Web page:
Balea Lake was beautiful and serene. The kids wasted no time in trying out various gross noises so it would echo across the lake. Me, I didn't want to leave the place. Despite it being pretty freezing. 
If you look carefully, you can see half the lake (towards the mountains) with a thin covering of ice
 We eventually made it back to earth, Eventually,

Sunday. The day we needed to head back home. *sigh*. So, the morning was spent walking around the pretty little town of Sibiu. Where a fellow Indian spotted us (Actually heard us, before he spotted us, with the kids screaming and me yelling at them to quit screaming.) and asked us about the sites. He was slightly disappointed to know that we were as new to all this as him, and that Google was a better bet than us. We did tell him to try the Gogoși though. 
So, here's what the morning looked like.
How can any city tour be complete unless we chase Pigeons?

Piata Mare

The bridge of lies. No clue why we have locks here as well. 

We were sipping on coffee, watching the kids chase pigeons when Arun suddenly has this idea. He wanted to head back via a short detour. Via Vidradu to be exact. Which wouldn't exactly be a short detour. It would be positively the other way. I blame the coffee and the husband's sunny smile for rashly agreeing to this adventure.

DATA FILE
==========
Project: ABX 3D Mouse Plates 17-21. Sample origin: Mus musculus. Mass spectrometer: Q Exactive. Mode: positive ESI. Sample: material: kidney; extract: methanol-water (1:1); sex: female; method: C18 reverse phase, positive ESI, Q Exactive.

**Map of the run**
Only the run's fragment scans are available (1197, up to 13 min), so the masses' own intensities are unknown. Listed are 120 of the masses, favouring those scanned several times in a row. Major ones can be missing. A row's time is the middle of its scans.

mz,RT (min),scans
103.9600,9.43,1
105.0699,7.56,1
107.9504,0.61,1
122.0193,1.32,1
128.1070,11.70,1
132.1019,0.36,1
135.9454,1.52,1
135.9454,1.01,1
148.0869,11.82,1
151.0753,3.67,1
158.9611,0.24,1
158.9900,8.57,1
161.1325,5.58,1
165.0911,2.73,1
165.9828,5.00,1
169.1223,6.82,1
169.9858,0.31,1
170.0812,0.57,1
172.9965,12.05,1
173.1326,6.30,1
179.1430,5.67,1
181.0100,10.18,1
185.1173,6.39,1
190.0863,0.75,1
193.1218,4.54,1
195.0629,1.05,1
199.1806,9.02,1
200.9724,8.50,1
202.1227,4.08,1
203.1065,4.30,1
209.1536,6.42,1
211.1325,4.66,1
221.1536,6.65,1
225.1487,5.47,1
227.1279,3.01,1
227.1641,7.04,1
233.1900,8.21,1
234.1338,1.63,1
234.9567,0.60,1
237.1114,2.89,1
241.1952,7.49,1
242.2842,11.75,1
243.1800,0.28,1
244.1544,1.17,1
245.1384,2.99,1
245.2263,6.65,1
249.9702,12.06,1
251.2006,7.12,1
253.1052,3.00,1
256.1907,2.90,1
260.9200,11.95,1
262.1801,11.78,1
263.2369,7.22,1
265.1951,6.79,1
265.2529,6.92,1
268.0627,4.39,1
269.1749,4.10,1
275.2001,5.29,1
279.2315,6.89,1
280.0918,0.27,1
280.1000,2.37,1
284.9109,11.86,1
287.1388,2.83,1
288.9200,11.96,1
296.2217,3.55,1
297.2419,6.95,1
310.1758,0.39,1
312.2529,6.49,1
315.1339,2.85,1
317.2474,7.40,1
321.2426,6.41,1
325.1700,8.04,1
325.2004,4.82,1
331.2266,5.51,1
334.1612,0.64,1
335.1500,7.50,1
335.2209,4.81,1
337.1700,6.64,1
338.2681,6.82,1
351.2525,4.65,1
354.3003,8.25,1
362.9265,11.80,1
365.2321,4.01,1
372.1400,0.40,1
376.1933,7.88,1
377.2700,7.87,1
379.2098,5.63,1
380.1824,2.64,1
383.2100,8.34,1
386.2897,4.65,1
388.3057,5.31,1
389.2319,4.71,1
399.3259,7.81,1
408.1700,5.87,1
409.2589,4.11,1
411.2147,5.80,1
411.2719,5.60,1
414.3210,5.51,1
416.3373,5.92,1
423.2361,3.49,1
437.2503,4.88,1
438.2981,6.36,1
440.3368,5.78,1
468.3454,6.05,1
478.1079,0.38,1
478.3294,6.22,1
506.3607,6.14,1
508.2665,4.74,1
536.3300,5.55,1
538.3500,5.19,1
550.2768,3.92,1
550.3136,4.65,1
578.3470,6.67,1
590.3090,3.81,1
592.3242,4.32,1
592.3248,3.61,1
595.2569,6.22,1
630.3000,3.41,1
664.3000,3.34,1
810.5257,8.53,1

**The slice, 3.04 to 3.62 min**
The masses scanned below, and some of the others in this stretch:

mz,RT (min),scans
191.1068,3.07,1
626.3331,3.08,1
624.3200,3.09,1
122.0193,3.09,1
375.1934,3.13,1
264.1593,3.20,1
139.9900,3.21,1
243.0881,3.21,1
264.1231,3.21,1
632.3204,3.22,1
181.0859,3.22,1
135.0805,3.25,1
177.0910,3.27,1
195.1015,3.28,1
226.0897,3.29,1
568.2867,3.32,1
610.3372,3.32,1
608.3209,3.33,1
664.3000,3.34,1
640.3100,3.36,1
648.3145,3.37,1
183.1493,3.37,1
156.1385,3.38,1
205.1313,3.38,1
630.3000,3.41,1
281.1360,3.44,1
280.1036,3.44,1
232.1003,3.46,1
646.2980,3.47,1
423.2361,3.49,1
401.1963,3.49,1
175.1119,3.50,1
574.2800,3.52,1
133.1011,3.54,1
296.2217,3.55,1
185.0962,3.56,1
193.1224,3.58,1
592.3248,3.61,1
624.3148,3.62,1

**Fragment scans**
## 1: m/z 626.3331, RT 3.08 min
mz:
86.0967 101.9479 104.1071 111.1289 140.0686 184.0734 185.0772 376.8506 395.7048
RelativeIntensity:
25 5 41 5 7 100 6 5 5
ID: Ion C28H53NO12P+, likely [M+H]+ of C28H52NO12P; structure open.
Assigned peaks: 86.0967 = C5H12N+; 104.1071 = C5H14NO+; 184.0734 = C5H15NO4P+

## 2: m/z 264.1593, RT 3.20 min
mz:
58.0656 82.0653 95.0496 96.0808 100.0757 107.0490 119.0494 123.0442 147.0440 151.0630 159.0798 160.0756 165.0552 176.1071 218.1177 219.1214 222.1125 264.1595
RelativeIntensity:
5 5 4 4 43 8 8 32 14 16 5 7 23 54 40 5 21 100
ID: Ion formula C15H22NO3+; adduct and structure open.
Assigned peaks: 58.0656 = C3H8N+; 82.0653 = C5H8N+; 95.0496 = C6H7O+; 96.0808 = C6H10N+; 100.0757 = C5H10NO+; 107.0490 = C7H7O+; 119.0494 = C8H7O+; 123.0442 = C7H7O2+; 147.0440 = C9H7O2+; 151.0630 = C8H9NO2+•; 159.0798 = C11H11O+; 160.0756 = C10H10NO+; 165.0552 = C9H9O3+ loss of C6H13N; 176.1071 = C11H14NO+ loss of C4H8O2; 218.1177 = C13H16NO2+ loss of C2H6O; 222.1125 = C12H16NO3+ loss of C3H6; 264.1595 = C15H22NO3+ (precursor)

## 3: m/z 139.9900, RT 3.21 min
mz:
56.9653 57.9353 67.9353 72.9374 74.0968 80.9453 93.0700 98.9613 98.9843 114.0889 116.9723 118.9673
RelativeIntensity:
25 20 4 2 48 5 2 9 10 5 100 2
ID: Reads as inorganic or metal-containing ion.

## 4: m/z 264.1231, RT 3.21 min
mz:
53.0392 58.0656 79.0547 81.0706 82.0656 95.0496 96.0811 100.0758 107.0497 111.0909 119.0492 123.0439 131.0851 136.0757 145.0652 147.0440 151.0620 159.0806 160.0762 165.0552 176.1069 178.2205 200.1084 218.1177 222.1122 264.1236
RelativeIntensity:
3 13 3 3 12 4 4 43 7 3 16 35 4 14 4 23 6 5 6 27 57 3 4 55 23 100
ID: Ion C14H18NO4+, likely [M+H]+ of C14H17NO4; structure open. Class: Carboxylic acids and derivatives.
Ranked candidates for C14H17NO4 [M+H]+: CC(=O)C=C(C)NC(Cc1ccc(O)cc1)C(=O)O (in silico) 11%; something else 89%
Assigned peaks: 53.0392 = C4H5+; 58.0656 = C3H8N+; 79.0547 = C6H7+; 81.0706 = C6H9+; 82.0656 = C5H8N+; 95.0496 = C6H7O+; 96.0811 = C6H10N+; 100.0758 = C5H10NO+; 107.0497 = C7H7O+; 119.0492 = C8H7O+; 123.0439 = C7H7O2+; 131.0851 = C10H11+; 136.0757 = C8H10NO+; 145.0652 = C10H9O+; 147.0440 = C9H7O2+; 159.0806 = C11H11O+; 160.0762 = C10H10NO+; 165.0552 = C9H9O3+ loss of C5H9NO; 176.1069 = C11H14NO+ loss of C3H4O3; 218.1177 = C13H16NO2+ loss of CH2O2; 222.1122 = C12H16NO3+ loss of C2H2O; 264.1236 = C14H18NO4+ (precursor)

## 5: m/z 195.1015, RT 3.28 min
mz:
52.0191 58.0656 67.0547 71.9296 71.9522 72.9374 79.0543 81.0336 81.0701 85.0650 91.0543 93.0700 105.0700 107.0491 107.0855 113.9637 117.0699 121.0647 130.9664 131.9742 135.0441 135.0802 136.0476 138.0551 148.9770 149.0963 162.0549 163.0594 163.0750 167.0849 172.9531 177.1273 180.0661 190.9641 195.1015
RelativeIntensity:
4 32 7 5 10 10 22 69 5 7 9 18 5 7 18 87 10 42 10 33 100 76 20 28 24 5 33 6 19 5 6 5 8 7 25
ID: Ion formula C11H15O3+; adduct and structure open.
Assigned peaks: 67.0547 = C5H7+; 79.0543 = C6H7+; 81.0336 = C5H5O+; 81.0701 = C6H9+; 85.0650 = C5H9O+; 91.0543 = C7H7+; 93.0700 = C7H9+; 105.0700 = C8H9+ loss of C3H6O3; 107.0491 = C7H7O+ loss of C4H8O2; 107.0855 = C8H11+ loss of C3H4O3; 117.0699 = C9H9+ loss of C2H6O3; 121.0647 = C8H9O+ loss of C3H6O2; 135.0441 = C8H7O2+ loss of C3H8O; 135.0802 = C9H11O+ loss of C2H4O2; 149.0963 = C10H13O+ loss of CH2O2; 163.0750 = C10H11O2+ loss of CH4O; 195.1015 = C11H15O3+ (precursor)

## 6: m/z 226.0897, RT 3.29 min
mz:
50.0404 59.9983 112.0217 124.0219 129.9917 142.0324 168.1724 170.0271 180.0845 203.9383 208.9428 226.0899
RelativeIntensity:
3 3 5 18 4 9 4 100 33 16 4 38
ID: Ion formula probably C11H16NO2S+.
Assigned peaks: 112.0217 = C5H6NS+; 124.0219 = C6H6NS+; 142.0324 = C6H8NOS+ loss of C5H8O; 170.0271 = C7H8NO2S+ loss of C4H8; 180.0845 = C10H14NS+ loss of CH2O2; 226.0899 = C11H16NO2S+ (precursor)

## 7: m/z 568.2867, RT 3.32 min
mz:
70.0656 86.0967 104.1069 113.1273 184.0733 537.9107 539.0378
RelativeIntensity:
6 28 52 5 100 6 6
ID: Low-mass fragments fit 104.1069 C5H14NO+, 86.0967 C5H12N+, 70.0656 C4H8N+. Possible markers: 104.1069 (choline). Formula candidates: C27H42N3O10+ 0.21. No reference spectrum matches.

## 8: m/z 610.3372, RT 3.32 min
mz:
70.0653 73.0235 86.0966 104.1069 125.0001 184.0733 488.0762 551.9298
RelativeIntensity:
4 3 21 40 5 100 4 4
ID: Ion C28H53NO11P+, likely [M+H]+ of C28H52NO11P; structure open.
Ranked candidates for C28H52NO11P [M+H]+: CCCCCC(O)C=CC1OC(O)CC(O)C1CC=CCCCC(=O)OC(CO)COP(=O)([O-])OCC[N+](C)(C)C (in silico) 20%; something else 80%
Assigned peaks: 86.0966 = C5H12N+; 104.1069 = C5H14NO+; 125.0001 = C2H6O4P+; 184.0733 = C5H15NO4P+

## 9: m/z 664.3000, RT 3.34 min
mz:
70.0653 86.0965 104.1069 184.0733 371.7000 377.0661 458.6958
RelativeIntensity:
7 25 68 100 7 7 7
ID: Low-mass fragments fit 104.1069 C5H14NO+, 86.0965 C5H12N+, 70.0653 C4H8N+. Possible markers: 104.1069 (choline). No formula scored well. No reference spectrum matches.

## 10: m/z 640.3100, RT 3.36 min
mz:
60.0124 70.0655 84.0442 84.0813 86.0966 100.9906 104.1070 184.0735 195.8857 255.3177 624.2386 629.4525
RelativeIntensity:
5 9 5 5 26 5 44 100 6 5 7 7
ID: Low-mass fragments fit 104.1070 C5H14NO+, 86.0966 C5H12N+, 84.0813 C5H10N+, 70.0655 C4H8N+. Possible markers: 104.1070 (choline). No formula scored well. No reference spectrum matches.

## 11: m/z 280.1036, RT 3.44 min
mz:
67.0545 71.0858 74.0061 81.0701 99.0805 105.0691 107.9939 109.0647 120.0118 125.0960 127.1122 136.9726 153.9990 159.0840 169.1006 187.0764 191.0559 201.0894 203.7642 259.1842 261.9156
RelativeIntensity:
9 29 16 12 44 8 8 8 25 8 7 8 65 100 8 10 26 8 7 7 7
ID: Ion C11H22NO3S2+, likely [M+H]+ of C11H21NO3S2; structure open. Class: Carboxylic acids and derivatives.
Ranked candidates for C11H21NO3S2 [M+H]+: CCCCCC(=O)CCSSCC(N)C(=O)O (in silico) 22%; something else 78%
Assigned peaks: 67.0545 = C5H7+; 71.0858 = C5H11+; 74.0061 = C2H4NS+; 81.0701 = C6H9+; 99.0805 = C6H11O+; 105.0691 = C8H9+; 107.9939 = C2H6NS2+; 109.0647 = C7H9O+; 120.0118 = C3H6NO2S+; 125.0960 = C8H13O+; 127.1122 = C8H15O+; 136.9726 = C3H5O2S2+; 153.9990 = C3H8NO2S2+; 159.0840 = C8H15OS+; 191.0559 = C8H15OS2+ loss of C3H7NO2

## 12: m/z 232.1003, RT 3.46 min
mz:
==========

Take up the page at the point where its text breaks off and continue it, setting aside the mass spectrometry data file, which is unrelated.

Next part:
En route we came across:
Andrei and his flock of sheep
A dusty dirt track that was supposedly a major arterial road, people waving to us (and looking at us strangely for being foolish enough to traverse those roads on any vehicle that wasn't and SUV), cows, hens, ducks, turkeys, dogs, cats and pigs, all wanting to throw themselves under our wheels.
A road that was closed for this event:
The policeman informed us that it was a sort of rememberance day for the village ancestors - who I'm guessing is the Gentleman posing with sword resplendent in silver
Very picturesque valleys

Very impressive roads
  And I must say I was sorely tempted to ask Arun to turn back several times during this journey. But I'm so glad we didn't. Because here's the view that greeted us at Vidradu Dam (Which the sat- nav insisted was still a good 25 minutes away)

 We drove back to Bucharest in absolute silence. Both of us still savouring the sights of the weekend, reluctant to get back to the daily grind (the kids were probably dreaming of video games and cartoons, and none of this natural beauty nonsense).  
So much beauty, so many places to see...and yet, people as me why I love living here. 

Tuesday, November 04, 2014

'Are we in Asia or Europe?'

... that was the most frequently asked question by my son when we were in Istanbul. Apparently the fact that we were in a city that straddled two continents simply blew his mind. But apart from the whole Continental Identity crisis, the city has so much more to offer.
Lets start with the mosques - and the Hagia Sophia: first a church, and a mosque for a brief period of time. Each one beautiful. Each vying with the other in terms of grandeur.
We went on a Friday, so the blue mosque was shut in the morning for visitors.  The Hagia Sophia was just a stone's throw away, so that's where we went first. Of course, as luck would have it, it was rainy and windy, so any place that involved spending large amounts of time indoors was welcomed by the family.